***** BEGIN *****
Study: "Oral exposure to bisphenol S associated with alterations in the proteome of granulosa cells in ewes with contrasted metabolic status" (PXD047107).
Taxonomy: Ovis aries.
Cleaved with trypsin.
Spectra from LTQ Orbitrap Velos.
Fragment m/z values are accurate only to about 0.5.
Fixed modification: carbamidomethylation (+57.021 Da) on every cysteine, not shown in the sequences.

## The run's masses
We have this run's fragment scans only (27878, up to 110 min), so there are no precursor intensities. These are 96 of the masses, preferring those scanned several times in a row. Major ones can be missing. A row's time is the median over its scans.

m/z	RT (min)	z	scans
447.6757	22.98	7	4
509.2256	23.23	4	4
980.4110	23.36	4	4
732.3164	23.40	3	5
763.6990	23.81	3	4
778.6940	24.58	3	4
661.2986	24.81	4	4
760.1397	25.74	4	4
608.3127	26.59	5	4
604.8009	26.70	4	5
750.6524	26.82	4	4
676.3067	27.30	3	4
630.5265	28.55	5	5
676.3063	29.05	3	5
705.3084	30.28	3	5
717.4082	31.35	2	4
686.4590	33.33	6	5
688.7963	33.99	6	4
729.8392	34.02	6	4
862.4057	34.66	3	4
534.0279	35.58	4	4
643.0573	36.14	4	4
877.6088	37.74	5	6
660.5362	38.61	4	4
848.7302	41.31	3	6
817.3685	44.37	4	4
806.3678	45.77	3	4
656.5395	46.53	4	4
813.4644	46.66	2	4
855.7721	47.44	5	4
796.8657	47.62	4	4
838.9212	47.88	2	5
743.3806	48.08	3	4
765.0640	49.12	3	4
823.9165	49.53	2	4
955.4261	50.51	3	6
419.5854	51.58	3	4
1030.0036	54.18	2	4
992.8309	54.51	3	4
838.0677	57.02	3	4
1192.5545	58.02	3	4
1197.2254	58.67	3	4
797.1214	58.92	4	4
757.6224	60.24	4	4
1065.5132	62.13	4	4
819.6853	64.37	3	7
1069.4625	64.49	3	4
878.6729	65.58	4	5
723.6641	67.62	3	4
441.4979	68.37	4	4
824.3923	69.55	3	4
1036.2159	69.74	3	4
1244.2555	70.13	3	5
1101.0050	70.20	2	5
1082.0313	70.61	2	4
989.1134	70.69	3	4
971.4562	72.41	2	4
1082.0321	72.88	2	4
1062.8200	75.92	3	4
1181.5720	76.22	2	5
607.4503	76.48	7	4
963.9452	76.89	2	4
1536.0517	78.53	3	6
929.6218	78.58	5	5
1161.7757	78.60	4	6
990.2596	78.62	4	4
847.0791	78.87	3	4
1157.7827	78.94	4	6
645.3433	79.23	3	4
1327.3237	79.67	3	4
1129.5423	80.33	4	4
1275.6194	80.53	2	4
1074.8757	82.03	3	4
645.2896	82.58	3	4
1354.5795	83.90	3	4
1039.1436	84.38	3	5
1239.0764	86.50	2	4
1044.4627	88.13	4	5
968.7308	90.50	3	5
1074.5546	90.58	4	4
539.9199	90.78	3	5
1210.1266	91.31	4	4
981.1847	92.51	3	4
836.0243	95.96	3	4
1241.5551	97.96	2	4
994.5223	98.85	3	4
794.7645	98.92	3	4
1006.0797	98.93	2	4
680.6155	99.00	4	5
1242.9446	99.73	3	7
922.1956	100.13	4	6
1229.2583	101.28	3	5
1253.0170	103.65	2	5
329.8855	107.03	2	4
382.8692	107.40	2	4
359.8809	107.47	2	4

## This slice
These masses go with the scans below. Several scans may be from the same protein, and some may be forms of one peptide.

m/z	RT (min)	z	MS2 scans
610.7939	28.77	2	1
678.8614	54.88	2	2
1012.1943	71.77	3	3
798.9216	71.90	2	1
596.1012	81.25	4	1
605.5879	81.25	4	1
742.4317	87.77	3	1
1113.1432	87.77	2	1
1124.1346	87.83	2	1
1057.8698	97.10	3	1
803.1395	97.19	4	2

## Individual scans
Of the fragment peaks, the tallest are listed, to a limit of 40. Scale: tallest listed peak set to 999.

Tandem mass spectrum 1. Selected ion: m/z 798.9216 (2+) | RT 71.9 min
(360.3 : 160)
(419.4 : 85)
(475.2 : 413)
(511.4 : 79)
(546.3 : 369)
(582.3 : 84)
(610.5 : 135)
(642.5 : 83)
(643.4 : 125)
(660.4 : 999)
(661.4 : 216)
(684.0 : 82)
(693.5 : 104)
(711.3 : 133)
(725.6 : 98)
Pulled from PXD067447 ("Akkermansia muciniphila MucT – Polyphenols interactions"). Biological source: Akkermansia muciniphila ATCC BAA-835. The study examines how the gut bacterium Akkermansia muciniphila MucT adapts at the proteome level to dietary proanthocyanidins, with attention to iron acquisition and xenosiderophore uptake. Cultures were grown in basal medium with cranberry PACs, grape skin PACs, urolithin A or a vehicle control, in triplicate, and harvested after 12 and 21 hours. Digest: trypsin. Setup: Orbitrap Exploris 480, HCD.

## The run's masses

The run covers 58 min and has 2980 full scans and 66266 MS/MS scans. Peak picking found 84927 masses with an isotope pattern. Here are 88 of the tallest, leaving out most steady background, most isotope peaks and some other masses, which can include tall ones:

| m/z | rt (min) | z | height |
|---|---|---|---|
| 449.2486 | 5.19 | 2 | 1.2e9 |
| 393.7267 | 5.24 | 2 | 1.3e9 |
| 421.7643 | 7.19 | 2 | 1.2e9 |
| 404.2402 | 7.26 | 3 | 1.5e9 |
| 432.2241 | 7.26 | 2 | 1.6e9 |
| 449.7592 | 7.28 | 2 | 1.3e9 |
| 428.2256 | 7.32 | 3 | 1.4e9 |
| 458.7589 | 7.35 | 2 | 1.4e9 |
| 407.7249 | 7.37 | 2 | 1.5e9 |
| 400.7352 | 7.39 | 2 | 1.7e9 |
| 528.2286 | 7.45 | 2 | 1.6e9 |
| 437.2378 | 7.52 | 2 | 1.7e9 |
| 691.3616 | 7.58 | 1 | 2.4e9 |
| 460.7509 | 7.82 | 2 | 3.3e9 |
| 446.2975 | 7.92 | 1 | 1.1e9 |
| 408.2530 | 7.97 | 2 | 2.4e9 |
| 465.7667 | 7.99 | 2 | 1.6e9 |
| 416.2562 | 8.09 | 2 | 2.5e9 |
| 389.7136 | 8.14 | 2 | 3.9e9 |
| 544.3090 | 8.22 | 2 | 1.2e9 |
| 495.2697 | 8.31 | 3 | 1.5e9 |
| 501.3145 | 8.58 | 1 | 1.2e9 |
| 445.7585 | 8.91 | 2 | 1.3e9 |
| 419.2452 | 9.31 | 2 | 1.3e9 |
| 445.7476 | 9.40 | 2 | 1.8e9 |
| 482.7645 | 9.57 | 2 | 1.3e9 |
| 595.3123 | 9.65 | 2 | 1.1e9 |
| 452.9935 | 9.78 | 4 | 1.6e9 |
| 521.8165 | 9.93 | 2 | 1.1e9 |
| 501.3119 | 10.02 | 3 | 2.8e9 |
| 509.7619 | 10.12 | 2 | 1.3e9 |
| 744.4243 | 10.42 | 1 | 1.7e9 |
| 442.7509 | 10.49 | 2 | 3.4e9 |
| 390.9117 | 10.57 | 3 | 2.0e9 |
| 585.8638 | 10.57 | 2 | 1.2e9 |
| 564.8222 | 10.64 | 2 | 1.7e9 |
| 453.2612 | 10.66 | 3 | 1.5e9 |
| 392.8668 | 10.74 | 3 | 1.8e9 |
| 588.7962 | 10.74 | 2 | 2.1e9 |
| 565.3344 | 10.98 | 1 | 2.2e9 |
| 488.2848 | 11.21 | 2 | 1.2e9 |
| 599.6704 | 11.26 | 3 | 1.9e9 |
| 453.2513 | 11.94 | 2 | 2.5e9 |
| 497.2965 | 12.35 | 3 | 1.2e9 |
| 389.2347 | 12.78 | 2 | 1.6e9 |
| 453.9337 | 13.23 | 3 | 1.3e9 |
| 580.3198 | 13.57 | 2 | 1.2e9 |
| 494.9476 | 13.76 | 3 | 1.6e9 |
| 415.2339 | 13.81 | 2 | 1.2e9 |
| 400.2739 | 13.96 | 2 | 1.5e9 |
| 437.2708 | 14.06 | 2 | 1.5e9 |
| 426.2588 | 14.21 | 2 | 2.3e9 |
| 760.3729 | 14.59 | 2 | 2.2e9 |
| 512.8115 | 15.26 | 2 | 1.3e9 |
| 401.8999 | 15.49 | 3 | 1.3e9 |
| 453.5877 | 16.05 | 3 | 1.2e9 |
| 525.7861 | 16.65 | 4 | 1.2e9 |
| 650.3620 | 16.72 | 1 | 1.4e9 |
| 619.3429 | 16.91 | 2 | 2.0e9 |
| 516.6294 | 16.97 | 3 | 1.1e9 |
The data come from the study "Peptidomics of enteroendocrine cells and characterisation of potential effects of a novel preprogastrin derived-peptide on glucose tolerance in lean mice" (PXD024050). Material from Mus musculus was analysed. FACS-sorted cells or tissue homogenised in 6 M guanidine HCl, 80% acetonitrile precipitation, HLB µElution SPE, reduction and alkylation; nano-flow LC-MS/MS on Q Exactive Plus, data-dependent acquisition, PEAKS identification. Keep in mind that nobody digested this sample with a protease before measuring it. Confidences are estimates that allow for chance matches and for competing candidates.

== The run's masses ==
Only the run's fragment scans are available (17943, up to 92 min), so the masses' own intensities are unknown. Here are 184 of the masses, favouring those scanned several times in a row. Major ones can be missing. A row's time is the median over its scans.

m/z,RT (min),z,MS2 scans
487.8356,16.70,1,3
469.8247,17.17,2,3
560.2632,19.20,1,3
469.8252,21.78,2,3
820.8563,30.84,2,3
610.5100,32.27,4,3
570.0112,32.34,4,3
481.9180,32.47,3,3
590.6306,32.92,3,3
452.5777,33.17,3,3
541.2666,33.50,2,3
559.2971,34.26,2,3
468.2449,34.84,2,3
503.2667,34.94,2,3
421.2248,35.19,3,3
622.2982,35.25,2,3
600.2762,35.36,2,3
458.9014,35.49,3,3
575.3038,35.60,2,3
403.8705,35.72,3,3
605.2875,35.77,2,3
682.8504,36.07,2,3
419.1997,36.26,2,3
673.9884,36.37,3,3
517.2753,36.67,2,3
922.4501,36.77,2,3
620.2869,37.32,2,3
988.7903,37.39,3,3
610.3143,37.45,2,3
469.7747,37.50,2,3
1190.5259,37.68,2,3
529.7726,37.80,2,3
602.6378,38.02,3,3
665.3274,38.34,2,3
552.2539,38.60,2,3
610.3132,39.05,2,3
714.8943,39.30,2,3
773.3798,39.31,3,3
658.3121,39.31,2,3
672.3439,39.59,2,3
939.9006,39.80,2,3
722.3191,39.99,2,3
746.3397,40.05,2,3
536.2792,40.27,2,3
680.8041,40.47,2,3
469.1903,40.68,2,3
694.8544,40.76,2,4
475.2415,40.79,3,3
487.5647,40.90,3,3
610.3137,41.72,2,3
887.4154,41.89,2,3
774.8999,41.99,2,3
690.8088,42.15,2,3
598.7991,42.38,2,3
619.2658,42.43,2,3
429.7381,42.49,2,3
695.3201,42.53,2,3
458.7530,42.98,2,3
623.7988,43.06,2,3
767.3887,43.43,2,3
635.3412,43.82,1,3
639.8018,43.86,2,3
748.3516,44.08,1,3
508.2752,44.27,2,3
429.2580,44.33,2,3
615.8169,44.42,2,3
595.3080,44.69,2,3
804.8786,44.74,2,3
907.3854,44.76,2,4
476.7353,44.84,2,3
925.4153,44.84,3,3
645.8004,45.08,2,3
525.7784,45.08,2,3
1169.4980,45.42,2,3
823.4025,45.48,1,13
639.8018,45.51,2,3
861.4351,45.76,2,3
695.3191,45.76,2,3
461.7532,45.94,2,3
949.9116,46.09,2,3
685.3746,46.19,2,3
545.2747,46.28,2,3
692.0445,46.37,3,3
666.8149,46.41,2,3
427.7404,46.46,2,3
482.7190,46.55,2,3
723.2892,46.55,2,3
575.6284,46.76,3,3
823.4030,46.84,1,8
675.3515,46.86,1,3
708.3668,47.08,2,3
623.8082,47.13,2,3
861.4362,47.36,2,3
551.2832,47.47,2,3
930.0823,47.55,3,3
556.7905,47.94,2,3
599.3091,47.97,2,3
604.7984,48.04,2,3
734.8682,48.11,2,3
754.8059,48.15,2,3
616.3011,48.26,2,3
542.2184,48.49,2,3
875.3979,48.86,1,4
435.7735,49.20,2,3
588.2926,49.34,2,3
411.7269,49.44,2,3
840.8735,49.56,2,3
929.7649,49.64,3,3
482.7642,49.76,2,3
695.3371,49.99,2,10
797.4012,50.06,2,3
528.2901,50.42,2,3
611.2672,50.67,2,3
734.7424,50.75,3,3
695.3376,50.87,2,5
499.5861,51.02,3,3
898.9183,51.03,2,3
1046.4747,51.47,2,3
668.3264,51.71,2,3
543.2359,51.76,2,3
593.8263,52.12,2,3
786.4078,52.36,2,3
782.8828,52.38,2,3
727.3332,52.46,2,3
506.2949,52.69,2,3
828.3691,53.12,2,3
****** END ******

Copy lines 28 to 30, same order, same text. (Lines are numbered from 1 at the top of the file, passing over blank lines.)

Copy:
729.8392	34.02	6	4
862.4057	34.66	3	4
534.0279	35.58	4	4